Biden enters the race as a clear frontrunner – especially in early-voting South Carolina – although his status as a career politician and a perceived moderate make him most unpalatable to broad swaths of the increasingly leftward-lurching Democratic electorate.
Nonetheless, he is outreaching …
“Somos los Estados Unidos de America – y juntos no hay nada que no podamos hacer,” Biden tweeted in a Spanish-language announcement video.
Translation? “We are the United States of America – and together there is nothing we cannot do.”
Shifting back to English, Biden took immediate aim at U.S. president Donald Trump – arguing the upcoming campaign would be a “battle for the soul of this nation.”
“If we give Donald Trump eight years in the White House, he will forever and fundamentally alter the character of this nation – who we are,” he said. “And I cannot stand by and watch that happen.”
Biden was vice-president from 2009-2017. Prior to that, the Scranton, Pennsylvania native spent 36 years in the United States Senate representing the state of Delaware.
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To earn the right to face Trump, the 76-year-old politician will have to navigate his way though a field of nineteen other Democrats – not to mention a deeply divided party.
Most of his opponents are younger, more liberal and more diverse – all things deemed desirable by an evolving Democratic-Socialist electorate.
“Biden is in for a rude, rude awakening,” S.E. Cupp wrote for The New York Daily News. “This isn’t your grandfather’s – or Joe Biden’s – Democratic Party anymore. His record, which includes backing the now-controversial 1994 crime bill, boosting the credit card industry, and disrespecting and dismissing Anita Hill’s sexual harassment claims, puts him in a precarious place among progressives who view him through a distinctly 2019 prism.”
“But it’s also his bad luck of genetics and age that make him a target of the new left, who do not want an old white guy to be the next Democratic nominee,” Cupp added. “The incoming he’s already received, while not yet running, is just a small taste of what’s to come.”
The Washington Examiner – a conservative news outlet – agreed.
“As much of a issue as they will hilariously pose, Biden’s age, whiteness, and sex are probably the least of his problems,” the outlet editorialized. “His far bigger problem is that he is not nearly hostile enough toward religion or bigoted enough toward believers for the (ironically) white, urban, progressive online base of social justice warriors that wields increasing power in the Democratic Party.”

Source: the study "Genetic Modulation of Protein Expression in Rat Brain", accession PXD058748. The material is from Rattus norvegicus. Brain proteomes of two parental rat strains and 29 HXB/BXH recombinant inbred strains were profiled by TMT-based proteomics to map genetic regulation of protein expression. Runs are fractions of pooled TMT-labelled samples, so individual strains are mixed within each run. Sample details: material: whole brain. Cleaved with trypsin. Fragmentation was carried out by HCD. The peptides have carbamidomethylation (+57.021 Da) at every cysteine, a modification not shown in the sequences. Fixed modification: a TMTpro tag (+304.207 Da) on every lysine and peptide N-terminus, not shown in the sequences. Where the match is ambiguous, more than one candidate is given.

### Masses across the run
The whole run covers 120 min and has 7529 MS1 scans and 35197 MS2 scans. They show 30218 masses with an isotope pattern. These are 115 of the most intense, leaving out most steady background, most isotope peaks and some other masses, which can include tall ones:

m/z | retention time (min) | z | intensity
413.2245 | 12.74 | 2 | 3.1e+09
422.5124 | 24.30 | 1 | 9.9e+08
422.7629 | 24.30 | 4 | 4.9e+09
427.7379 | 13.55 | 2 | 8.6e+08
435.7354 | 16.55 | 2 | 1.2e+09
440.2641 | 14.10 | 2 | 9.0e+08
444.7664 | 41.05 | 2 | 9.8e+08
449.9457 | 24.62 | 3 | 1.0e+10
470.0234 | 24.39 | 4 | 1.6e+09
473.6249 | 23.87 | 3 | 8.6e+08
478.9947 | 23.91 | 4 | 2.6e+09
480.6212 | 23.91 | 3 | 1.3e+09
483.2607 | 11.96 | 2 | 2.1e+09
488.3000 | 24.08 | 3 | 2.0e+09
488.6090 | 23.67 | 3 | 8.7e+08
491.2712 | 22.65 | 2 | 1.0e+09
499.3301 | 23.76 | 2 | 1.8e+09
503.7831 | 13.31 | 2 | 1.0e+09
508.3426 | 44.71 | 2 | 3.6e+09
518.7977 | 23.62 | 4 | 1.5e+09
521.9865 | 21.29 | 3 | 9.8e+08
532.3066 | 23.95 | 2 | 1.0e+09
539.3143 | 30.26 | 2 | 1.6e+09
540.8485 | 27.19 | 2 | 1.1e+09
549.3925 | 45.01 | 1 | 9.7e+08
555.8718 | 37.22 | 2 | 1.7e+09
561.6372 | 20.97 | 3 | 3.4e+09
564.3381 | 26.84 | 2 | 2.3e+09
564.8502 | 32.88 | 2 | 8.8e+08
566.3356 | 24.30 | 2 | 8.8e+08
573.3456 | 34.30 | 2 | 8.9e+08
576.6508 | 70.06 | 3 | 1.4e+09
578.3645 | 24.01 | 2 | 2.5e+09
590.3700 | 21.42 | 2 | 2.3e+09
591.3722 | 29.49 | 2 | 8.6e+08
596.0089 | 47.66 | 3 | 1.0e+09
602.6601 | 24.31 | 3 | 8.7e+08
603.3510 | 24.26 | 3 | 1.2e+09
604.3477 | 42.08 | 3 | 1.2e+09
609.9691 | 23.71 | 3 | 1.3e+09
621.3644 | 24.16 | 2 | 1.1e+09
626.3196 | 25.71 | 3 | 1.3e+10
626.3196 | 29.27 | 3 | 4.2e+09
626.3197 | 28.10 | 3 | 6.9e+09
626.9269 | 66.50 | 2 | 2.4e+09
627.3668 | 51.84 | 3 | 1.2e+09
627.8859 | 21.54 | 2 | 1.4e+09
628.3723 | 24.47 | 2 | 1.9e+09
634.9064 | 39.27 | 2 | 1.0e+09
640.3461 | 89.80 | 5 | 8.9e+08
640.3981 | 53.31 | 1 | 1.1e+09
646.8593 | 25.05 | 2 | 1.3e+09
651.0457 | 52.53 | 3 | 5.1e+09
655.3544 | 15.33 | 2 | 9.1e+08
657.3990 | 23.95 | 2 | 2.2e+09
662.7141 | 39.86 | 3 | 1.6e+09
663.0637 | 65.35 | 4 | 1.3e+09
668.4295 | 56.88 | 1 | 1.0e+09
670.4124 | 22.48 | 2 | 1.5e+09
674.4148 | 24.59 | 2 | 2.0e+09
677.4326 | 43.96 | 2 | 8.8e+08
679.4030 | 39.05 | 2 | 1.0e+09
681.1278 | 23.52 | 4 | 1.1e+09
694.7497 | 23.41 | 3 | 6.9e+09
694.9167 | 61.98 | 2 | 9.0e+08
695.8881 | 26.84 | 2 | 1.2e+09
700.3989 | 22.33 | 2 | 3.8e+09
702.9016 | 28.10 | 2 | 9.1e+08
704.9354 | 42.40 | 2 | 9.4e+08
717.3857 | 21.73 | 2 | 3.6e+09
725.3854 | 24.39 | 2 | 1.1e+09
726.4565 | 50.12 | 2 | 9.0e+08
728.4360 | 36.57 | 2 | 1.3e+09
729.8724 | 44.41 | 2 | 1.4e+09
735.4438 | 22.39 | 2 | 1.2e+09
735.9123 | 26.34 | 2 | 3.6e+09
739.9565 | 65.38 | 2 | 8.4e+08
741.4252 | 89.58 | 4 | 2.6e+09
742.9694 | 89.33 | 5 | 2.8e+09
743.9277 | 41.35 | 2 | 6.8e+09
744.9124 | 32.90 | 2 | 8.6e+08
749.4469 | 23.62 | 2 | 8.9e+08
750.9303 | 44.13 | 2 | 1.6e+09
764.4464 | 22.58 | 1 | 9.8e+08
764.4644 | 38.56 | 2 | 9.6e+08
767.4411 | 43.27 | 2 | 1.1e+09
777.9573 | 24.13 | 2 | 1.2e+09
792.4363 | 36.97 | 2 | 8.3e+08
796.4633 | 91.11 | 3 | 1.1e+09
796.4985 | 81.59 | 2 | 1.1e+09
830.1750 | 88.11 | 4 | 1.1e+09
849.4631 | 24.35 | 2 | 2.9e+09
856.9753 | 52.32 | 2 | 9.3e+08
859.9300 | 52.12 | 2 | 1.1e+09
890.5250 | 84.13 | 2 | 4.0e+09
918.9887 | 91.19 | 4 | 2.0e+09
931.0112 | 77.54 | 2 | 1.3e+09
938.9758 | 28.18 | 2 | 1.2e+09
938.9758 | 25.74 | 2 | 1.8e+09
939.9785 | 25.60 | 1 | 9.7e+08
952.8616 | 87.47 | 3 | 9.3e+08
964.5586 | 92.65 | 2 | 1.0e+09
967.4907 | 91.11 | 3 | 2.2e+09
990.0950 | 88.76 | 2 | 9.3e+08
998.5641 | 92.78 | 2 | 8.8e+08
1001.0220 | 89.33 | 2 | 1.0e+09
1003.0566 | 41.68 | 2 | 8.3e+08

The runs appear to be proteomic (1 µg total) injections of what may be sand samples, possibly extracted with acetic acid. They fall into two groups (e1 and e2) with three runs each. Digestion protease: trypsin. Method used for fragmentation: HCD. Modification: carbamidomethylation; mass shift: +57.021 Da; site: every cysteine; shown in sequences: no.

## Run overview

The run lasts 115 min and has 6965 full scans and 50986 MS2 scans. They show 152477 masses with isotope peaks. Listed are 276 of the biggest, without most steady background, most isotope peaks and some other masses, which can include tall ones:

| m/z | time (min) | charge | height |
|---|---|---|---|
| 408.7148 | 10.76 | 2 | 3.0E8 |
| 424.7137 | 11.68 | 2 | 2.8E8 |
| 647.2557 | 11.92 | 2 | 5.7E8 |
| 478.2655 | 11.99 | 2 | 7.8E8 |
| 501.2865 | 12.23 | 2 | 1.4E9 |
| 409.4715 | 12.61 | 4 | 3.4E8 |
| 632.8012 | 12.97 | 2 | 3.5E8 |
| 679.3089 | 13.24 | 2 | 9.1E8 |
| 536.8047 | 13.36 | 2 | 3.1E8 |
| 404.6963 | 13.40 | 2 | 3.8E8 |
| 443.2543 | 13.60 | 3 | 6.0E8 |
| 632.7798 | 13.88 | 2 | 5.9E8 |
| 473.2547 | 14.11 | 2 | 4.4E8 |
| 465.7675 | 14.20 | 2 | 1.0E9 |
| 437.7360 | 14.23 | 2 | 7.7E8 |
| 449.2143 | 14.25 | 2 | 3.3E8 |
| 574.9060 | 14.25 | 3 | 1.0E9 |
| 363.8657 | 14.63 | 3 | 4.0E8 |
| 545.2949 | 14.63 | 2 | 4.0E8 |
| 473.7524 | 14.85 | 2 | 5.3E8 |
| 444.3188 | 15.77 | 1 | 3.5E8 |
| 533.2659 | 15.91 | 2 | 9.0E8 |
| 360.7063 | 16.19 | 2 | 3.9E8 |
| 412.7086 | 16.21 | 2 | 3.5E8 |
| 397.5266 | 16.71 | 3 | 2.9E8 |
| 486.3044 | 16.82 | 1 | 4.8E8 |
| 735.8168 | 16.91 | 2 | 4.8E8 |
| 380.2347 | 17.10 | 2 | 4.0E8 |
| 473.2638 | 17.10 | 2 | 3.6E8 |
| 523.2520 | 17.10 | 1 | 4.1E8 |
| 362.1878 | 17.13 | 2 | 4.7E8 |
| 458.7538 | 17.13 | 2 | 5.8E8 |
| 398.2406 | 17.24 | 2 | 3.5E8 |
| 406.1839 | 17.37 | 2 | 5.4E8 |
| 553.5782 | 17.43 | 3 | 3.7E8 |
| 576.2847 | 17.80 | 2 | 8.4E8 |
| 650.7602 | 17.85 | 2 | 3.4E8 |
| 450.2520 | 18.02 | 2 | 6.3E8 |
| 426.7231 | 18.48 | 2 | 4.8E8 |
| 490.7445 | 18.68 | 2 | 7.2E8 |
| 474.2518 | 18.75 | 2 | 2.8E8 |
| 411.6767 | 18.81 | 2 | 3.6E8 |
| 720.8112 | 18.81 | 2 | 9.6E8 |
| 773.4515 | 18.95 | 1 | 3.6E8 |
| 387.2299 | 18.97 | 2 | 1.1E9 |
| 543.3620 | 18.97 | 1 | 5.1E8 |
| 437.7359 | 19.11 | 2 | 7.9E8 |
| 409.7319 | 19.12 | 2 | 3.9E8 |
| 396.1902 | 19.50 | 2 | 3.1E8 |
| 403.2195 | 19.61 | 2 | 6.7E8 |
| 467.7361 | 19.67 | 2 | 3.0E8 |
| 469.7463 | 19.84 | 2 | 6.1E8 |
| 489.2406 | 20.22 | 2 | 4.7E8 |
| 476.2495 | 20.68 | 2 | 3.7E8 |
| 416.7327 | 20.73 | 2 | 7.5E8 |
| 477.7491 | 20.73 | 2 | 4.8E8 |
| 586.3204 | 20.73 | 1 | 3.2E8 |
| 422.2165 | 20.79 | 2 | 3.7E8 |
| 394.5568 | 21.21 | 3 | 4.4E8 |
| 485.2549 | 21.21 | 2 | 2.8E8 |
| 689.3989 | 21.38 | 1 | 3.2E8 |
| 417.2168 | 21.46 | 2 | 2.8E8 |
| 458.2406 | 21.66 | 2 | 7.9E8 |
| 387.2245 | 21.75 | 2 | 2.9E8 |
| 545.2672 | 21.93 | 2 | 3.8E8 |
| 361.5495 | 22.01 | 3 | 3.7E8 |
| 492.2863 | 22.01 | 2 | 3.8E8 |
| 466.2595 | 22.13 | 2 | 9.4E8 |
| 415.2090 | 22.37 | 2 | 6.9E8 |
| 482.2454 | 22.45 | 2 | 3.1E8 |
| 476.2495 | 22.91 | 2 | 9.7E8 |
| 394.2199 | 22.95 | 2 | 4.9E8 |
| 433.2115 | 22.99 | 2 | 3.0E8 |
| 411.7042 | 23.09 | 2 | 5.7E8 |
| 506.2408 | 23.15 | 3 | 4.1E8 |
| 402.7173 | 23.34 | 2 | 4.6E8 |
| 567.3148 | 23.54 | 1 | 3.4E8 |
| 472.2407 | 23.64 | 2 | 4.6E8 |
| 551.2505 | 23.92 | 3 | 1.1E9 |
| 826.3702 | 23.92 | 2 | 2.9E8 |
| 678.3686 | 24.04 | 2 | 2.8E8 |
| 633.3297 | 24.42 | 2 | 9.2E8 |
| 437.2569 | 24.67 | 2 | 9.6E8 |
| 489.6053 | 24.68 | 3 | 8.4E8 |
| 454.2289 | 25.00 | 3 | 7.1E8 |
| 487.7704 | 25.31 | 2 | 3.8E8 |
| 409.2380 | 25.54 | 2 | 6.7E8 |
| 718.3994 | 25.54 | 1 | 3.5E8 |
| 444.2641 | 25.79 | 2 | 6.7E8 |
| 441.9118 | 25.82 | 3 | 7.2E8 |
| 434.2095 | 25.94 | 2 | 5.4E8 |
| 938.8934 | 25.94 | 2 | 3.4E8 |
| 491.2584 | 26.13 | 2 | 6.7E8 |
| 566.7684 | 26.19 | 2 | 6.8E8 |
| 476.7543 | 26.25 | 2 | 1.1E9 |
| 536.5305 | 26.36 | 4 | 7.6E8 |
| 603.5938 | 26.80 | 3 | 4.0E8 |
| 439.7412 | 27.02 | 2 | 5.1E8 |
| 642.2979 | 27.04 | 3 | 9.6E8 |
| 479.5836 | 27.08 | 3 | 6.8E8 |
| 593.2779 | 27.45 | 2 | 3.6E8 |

“After this decade’s rapid shift to the left, the Democratic Party might just need Biden to save it from itself,” the editorial concluded.
Can he do it?
(Click to view)
(Via: U.S. Department of State)
For the moment, South Carolina is his to lose …
According to the latest survey conducted by California-based Change Research, Biden is supported by 32 percent of likely “First in the South” Democratic voters – well ahead of U.S. senator Bernie Sanders, who drew the support of 14 percent of the poll’s respondents.
Biden has seen his support dip from 36 percent in a February poll conducted by this same outlet, however.
Biden also enjoys early leads in early-voting Iowa, although the race there is tightening. Meanwhile, most polls out of early-voting New Hampshire show Sanders – who crushed eventual nominee Hillary Clinton in the Granite State primary in 2016 – enjoying a sizable lead.
Our view? Despite his embarrassing “touching” scandal – which included countless video internet memes of the former vice president sniffing women’s hair – Biden remains the Democrats most electable candidate by a mile.
Unfortunately for Democrats, that says a lot less about Biden’s viability and a lot more about the party’s rapid move out of the mainstream.
Bottom line? The current composition of – and conflict within – the Democratic electorate represents a best-case scenario for Trump, whose base is firmly behind him even though he has abandoned virtually all of his populist 2016 campaign agenda.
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